G
i
2 G we can compute the set reach(a,i) consisting of the vertices that reach a in
G
i
.Then we can store the answer to the join-reachability query for a by computing
the intersection
T
l
i=1
reach(a,i).With this representation join-reachability queries can
be answered in optimal time,but it requires O(n
2
) storage space,which is prohibitive
for large graphs.Our goal is to construct space-efficient representations that allow fast
join-reachability reporting.
2.1 Applications
Instances of the join-reachability problem appear in various applications.For exam-
ple,in the rank aggregation problem[
DKNS01
] we are given a collection of rankings of
some elements and we may wish to report which (or howmany) elements have the same
ranking relative to a given element.This is a special version of join-reachability since
the given collection of rankings can be represented by a collection of directed paths with
the elements being the vertices of the paths.Similarly,in a graph-structured database
9
with an associated ranking of its vertices we may wish to find the vertices that are re-
lated to a query vertex and have higher or lower ranking than this vertex.Instances
of join-reachability also appear in graph algorithms arising fromprogramoptimization.
Specifically,in [
Geo08
] we need a data structure capable of reporting which vertices sat-
isfy certain ancestor-descendant relations in a collection of rooted trees.Also,in current
work in progress,we show that join-reachability structures for two trees can yield effi-
cient solutions to special cases of the interprocedural dominance problem [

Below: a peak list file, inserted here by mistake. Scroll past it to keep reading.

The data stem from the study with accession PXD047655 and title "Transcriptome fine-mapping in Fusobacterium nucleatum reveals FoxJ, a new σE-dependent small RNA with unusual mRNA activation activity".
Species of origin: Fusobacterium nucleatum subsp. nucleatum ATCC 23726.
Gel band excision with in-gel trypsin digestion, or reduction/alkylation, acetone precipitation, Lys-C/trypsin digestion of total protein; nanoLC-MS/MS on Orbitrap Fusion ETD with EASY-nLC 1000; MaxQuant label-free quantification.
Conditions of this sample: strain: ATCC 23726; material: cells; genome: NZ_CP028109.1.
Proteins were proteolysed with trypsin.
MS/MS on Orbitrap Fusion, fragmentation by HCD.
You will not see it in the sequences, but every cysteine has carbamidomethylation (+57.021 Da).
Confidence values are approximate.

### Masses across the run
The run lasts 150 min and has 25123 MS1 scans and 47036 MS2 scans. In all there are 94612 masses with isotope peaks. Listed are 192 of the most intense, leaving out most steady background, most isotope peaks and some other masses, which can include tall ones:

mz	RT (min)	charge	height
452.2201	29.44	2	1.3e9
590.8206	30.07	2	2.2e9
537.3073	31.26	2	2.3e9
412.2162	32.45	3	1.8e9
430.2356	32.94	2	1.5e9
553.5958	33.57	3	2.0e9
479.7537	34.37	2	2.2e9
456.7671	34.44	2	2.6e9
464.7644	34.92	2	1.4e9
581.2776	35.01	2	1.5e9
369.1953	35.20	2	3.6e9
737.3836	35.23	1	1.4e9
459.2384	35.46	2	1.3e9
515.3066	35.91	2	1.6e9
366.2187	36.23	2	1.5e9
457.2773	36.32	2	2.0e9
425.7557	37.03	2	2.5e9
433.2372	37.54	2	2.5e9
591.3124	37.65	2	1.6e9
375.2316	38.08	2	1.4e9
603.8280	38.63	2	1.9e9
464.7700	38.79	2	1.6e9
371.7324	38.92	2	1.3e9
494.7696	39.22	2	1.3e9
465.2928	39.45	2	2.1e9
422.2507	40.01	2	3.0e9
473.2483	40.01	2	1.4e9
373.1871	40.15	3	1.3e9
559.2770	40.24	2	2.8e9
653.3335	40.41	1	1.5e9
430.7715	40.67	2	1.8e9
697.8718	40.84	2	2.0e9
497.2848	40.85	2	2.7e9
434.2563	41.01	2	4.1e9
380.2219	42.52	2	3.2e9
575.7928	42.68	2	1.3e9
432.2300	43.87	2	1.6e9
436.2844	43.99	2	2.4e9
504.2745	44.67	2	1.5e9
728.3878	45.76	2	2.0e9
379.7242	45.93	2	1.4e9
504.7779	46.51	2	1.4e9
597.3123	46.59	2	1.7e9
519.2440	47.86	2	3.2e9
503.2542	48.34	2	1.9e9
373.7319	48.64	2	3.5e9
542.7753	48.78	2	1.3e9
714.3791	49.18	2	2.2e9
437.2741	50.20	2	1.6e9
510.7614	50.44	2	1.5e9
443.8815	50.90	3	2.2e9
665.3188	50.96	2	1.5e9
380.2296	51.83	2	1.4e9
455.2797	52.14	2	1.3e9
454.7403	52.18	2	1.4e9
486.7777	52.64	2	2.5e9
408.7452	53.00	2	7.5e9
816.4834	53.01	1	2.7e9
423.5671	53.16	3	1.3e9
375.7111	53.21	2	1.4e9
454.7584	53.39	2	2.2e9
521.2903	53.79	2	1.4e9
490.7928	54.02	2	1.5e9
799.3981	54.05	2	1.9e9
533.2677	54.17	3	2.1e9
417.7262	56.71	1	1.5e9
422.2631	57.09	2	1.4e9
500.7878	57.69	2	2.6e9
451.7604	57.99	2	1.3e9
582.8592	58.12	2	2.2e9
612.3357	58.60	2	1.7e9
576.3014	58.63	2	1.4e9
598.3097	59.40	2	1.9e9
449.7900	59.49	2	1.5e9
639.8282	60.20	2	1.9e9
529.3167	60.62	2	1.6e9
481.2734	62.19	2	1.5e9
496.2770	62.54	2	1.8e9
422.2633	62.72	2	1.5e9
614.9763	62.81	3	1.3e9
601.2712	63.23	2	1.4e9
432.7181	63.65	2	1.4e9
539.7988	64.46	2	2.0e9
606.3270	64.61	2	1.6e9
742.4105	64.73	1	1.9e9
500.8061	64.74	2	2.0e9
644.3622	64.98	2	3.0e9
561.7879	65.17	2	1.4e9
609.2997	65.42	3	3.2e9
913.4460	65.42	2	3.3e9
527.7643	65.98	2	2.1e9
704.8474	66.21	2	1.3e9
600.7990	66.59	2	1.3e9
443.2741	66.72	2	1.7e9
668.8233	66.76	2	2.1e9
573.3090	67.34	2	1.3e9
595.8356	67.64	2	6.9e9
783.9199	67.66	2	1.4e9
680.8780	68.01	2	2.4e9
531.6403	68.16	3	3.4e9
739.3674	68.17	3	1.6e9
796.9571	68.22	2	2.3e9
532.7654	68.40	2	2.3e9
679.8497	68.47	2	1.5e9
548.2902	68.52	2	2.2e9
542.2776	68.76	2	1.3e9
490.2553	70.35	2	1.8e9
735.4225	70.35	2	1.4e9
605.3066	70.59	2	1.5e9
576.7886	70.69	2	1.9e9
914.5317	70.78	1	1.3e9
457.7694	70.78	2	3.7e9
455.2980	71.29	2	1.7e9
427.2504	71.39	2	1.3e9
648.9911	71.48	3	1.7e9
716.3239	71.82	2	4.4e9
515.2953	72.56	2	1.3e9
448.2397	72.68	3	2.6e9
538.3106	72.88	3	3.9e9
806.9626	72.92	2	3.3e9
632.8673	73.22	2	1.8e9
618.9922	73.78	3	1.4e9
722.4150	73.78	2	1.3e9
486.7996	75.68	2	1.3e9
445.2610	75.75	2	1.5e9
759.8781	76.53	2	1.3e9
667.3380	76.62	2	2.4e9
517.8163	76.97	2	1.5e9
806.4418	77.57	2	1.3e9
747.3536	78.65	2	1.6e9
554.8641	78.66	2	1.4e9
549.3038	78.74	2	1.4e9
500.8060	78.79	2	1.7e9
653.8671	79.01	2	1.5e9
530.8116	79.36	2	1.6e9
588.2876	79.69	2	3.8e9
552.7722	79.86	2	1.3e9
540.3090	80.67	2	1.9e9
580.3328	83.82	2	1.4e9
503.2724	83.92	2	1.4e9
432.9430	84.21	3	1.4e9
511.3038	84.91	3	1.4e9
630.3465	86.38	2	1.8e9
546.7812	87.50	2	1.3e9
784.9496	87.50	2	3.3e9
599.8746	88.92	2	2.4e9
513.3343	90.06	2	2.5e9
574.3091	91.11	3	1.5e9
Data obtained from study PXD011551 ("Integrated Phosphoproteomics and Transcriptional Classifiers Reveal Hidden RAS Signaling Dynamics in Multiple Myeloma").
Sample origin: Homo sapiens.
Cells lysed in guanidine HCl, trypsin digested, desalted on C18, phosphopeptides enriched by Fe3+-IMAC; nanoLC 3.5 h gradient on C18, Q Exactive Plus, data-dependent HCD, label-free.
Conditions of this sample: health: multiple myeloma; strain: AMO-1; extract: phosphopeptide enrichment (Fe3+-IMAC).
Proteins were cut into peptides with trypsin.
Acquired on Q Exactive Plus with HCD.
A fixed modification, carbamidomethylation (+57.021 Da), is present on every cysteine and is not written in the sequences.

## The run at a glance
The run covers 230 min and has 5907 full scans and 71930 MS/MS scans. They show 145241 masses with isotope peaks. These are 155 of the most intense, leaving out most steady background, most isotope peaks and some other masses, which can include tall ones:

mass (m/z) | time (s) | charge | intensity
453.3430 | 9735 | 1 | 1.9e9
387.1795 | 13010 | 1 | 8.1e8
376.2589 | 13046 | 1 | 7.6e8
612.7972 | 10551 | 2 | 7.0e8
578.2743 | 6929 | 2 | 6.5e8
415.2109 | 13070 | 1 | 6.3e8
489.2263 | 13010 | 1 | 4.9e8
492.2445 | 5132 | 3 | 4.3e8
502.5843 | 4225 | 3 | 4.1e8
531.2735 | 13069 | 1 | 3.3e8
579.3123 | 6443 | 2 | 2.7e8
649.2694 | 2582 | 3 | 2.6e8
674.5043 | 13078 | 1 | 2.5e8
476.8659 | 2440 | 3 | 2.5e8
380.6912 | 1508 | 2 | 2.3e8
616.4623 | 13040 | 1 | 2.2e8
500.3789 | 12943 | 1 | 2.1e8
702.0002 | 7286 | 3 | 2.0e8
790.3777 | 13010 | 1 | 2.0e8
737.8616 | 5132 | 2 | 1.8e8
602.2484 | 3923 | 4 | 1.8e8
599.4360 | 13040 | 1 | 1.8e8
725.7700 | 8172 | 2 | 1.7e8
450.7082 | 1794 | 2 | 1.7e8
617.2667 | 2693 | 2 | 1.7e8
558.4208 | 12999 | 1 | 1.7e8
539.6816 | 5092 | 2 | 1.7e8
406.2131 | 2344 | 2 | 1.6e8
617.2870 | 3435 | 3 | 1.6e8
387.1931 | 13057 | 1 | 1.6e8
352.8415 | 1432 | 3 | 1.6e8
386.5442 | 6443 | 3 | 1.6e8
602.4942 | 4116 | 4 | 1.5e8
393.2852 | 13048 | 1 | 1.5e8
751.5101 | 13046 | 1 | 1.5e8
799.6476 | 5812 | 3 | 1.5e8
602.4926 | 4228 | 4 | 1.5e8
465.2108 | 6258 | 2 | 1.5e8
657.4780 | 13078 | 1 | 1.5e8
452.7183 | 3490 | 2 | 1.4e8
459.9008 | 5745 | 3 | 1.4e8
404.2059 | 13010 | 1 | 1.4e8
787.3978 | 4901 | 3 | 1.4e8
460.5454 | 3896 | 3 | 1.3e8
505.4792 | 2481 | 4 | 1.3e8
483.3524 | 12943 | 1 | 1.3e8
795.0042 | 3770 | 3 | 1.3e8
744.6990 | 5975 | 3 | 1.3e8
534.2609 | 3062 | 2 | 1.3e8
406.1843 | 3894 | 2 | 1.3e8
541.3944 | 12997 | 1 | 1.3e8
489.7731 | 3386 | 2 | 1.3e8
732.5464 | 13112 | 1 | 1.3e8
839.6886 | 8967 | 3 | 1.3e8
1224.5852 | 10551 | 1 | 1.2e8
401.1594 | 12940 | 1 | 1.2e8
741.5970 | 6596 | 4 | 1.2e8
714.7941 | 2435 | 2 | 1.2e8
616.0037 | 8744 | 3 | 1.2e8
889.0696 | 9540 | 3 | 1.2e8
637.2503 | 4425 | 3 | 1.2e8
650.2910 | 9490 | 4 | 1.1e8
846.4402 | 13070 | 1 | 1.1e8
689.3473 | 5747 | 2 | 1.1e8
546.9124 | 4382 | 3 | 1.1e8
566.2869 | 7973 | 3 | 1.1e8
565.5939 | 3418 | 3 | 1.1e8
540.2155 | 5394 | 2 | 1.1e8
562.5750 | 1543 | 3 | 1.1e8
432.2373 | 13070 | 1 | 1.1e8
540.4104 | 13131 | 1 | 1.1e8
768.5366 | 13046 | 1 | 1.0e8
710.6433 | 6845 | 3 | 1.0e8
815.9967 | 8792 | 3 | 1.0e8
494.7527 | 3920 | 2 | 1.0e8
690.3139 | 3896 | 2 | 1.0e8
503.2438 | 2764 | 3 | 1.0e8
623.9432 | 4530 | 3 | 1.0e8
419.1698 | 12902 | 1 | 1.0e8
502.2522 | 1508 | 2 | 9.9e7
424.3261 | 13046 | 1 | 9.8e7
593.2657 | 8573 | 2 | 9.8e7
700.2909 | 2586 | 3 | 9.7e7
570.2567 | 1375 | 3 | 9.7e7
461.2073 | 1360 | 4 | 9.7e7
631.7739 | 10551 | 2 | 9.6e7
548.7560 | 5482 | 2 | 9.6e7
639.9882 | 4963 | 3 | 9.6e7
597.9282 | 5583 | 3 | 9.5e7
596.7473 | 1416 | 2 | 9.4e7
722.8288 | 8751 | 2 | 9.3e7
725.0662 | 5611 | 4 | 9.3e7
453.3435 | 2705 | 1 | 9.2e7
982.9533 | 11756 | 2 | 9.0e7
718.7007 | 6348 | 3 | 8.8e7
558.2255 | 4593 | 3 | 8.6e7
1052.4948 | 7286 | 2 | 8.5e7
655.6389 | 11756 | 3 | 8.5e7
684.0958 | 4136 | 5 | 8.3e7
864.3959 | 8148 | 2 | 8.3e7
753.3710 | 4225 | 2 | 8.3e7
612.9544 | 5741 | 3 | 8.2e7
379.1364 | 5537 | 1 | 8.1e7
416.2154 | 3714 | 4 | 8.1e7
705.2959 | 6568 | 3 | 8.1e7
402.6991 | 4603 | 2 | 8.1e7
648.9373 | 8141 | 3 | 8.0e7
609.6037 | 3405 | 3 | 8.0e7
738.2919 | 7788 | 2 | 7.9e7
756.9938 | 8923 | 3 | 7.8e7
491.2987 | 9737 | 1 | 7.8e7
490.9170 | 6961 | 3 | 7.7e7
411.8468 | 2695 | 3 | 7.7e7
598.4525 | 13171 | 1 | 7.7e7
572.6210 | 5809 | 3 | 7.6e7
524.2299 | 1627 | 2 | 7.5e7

dSvPdB07
].
See Section
4.1
.
There are also instances of join-reachability that are related to the topics considered
in Chapter
3
.In [
GT05
] (see also [
GT10
]) it is shown that any directed graph G with
a distinguished source vertex s has two spanning trees rooted at s such that a vertex a
is a dominator of a vertex b (meaning that all paths in G from s to b pass through a)
if and only if a is an ancestor of b in both spanning trees.This generalizes the graph-
theoretical concept of independent spanning trees.Two spanning trees of a graph G are
independent if they are both rooted at the same vertex s and for each vertex v the paths
from s to v in the two trees are internally vertex-disjoint.Similarly,l spanning trees of
G are independent if they are pairwise independent.In this setting,we can apply a join-
reachability structure to decide if l given spanning trees are independent.Moreover,a
variant of the join-reachability problemappears in our algorithmfor computing pairs of
vertex-disjoint paths [
Geo10
].
2.2 Results
In [
GNP10
] we explored two versions of the join-reachability problem.In the explicit